An unwarranted expansion of expanded access to investigational drugs

An unwarranted expansion of expanded access to investigational drugs

In the US, drugs (and medical devices) must go through a rigorous FDA-monitored procedure of safety and effectiveness testing via clinical trials before they can be marketed.   Some patients with serious or life-threatening diseases can access drugs not yet approved, referred to as "investigational drugs."  This is known as  "expanded access" or, colloquially, as "compassionate access."  Access is carefully controlled and there are a number of safety features in place to ensure proper use.  For example,  each expanded access request must be approved by an Institutional Review Board, a special committee designed to insure the protection of a patient's rights and safety, including a requirement that the patient is aware of all risks. A physician must determine that there is no comparable alternative treatment available and that the probable risk from the investigational drug is not greater than the probable risk presented by the disease.  The FDA must decide whether there is sufficient evidence of safety and effectiveness based on a particular patient's medical history, which provided by the patient's physician.  

Society's interest in access to a supply of safe and effective drugs is protected as well.  Access will not be granted if it will interfere with clinical trials of the drug.  And, if access is granted, there is follow up so that the drug's effect on the patient can inform the it's use in other patients.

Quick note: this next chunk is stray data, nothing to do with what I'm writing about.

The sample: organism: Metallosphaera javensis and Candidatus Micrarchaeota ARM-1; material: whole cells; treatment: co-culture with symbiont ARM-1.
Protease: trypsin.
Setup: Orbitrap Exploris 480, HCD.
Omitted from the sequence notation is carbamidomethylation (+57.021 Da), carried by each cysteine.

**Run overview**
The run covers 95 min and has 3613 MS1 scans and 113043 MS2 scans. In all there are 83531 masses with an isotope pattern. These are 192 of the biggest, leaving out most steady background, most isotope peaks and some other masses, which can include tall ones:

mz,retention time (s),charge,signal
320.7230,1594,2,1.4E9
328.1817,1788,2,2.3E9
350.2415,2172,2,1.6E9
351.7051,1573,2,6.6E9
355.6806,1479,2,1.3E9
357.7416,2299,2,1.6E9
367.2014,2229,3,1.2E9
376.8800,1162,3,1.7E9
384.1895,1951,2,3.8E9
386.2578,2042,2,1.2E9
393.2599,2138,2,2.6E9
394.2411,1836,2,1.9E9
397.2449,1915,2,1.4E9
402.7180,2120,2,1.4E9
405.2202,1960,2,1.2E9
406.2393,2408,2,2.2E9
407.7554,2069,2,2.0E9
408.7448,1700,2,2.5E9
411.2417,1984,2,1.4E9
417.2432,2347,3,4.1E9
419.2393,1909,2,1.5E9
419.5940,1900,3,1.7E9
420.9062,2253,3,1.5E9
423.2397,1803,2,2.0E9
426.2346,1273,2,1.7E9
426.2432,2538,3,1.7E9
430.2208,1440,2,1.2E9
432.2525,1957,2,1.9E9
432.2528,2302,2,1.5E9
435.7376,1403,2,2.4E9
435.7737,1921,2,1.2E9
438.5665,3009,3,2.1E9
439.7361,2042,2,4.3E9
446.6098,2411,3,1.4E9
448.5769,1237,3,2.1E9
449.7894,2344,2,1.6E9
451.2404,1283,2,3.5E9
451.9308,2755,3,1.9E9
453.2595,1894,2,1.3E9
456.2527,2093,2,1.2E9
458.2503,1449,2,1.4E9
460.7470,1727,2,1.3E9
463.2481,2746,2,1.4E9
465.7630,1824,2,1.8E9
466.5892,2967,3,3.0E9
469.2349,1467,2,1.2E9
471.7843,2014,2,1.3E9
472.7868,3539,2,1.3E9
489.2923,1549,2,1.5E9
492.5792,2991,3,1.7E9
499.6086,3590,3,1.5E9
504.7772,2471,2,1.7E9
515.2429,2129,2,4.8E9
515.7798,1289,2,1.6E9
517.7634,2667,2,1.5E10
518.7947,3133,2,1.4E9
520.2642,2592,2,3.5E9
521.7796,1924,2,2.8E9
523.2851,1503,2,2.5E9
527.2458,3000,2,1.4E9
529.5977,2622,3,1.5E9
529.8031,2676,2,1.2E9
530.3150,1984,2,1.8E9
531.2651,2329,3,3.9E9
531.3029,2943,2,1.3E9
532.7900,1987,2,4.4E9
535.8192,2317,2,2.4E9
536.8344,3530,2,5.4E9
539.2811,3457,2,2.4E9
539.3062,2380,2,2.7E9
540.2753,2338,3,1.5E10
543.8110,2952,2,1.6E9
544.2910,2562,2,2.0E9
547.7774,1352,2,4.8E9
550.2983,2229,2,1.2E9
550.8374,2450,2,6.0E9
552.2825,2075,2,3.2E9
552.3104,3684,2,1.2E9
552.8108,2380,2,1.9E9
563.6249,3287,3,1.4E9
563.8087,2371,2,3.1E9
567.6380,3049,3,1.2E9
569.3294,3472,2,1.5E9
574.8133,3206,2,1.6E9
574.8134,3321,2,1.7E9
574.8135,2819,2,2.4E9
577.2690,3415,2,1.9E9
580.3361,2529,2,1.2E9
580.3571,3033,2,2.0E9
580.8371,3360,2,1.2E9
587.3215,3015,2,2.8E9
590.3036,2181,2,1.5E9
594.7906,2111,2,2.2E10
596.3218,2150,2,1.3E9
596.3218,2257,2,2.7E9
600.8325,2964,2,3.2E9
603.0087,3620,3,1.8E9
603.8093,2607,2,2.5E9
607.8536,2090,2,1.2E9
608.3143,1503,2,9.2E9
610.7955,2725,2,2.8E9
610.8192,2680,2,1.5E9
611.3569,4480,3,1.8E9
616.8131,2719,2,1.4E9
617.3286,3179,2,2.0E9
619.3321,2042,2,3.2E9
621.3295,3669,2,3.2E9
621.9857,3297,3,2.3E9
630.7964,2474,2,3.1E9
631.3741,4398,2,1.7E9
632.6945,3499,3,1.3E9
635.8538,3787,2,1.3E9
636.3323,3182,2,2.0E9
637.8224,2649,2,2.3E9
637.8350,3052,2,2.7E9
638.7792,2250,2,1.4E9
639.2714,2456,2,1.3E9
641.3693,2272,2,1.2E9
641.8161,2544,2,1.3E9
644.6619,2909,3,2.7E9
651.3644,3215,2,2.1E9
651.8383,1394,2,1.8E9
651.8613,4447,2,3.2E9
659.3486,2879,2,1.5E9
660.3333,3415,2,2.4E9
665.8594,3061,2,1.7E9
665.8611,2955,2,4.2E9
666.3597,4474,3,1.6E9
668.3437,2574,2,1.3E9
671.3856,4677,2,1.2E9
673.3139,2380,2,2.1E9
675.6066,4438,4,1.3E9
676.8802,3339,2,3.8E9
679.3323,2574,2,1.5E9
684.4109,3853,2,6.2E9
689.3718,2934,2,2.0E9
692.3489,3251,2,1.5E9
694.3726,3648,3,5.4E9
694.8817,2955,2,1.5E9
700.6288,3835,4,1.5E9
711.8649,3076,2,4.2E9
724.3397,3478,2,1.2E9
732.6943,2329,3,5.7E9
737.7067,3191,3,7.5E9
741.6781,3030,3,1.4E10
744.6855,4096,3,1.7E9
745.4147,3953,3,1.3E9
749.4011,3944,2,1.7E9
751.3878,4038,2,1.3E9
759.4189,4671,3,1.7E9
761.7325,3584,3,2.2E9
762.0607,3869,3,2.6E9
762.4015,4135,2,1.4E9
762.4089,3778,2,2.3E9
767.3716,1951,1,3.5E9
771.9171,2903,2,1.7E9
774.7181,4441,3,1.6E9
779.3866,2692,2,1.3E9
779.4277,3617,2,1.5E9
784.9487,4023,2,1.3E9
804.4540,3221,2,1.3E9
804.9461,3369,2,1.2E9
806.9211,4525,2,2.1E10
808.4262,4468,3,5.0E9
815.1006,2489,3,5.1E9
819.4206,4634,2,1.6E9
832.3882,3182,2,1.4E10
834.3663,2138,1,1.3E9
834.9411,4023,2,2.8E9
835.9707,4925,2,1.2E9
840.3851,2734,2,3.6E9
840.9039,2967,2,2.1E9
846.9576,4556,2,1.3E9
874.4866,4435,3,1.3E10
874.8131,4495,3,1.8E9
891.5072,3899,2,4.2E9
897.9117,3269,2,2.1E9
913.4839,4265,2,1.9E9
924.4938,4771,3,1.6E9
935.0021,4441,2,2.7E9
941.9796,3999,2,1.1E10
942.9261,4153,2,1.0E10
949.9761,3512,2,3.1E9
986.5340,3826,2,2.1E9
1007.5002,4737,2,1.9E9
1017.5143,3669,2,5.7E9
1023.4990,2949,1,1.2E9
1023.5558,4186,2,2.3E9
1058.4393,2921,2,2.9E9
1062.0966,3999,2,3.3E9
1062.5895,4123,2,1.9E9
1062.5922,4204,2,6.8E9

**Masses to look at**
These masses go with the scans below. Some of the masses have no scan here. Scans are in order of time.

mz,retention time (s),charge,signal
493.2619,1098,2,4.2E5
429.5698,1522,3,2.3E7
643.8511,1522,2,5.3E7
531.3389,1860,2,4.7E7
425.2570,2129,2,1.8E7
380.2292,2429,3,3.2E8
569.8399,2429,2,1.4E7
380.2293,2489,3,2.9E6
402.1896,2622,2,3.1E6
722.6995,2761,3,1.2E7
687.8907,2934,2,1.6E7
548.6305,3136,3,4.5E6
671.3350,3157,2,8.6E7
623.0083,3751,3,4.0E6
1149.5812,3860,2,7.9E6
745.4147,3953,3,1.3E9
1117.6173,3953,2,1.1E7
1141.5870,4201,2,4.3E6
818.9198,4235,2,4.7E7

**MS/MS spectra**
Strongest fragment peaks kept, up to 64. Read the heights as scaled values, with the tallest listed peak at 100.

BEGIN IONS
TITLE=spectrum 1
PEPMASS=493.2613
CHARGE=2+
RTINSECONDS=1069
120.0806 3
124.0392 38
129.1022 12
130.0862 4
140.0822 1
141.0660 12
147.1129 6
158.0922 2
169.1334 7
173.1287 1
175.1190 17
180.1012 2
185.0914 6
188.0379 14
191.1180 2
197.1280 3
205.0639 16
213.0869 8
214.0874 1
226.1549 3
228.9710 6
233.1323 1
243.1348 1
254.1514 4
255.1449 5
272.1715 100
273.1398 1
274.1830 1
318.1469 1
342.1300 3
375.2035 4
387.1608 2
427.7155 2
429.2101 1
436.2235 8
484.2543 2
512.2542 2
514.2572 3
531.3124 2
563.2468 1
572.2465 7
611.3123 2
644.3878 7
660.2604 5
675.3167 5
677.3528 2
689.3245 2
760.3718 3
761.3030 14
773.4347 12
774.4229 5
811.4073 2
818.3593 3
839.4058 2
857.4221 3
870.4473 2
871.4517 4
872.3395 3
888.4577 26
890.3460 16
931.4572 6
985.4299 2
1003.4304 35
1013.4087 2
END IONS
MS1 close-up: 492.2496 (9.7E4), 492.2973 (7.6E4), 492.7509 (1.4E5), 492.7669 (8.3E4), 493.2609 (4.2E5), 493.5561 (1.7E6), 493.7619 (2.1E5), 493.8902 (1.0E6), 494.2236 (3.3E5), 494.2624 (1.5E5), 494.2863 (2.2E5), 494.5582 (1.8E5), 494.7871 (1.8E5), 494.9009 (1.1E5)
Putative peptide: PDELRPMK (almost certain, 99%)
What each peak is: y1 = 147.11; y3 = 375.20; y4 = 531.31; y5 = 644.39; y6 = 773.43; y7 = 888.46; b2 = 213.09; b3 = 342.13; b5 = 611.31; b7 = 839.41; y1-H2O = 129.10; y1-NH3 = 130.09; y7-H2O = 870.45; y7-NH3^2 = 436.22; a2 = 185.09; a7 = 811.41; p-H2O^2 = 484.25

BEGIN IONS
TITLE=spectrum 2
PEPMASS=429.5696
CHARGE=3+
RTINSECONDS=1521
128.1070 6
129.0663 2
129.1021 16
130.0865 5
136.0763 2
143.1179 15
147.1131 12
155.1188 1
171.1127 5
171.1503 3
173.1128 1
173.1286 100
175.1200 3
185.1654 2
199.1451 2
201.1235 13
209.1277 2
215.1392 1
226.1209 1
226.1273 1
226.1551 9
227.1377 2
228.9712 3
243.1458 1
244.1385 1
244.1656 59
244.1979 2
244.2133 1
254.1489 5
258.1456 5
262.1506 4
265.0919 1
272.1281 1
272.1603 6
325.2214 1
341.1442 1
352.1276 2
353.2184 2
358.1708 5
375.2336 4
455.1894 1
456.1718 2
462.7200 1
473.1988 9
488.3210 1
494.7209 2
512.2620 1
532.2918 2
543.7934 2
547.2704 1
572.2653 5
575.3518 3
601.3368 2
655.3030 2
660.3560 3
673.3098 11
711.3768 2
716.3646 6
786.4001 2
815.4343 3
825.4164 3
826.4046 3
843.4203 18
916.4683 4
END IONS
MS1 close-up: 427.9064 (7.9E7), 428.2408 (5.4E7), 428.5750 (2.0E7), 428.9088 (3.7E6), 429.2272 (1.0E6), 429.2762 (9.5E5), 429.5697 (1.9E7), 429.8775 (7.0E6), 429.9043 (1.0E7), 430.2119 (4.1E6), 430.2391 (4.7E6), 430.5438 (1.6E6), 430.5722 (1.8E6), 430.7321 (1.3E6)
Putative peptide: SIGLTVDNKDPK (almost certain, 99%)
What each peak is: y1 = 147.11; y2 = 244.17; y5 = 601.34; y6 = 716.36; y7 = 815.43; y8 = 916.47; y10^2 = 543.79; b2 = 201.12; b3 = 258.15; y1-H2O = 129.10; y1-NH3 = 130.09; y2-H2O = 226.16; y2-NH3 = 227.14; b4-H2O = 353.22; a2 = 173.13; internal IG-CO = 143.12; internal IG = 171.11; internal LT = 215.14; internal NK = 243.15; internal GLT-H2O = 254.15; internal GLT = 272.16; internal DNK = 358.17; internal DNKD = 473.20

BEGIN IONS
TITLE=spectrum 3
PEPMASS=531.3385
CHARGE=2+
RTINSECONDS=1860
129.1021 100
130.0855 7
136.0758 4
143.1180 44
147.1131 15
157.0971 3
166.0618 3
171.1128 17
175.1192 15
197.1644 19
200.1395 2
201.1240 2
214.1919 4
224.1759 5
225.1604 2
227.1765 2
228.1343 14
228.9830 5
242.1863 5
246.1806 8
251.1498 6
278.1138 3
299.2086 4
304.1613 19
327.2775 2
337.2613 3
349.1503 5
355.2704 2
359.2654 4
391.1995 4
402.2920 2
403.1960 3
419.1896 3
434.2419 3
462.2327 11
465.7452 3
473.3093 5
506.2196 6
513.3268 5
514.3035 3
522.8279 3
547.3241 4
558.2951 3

But expanded access is limited access.  Some patients will be turned away.  This has led to attempts in the state legislatures and Congress to expand access even further, even at the risk of the process becoming so porous that expanded access threatens to become a crowd-pleaser (or, perhaps more accurately, vote getter) rather than a sober analysis of whether a particular investigational drug might benefit a particular patient and ensuring that it does not do so at the expense of the rest of us. 

 

Expanded access bills are currently pending in several states. (Both David Gorksi and I blogged about these over on SBM.) These are not really much of a threat, as the FDA has, for all practical purposes, exclusive jurisdiction over the drug approval process.  The bills allow terminal patients access to investigational drugs that have successfully completed a Phase I clinical trial as long as the patient has "considered" other options.  A physician must either "recommend" or prescribe the drug but cannot be disciplined by the state medical board for doing so.  There is no liability protection for the physician though, nor for the drug manufacturer.   The patient must give an undefined "informed consent."  But after the physician makes his recommendation, the patient is left to his fate.  There is no follow-up required, no reporting of results (or lack thereof).  If anything is determined that might assist other patients or the drug approval process, no one will know. 

The one certain outcome from these bills, if they become law,  is that the FDA will step in, lawyers in tow. It will try to prevent any manufacturer from providing access to a drug still in the clinical trial process.  Litigation will ensue, with the state's Attorney General shouldering the unenviable burden of showing up in federal court to defend a constitutionally-indefensible law.  All at taxpayer expense. And the FDA will win, as it should.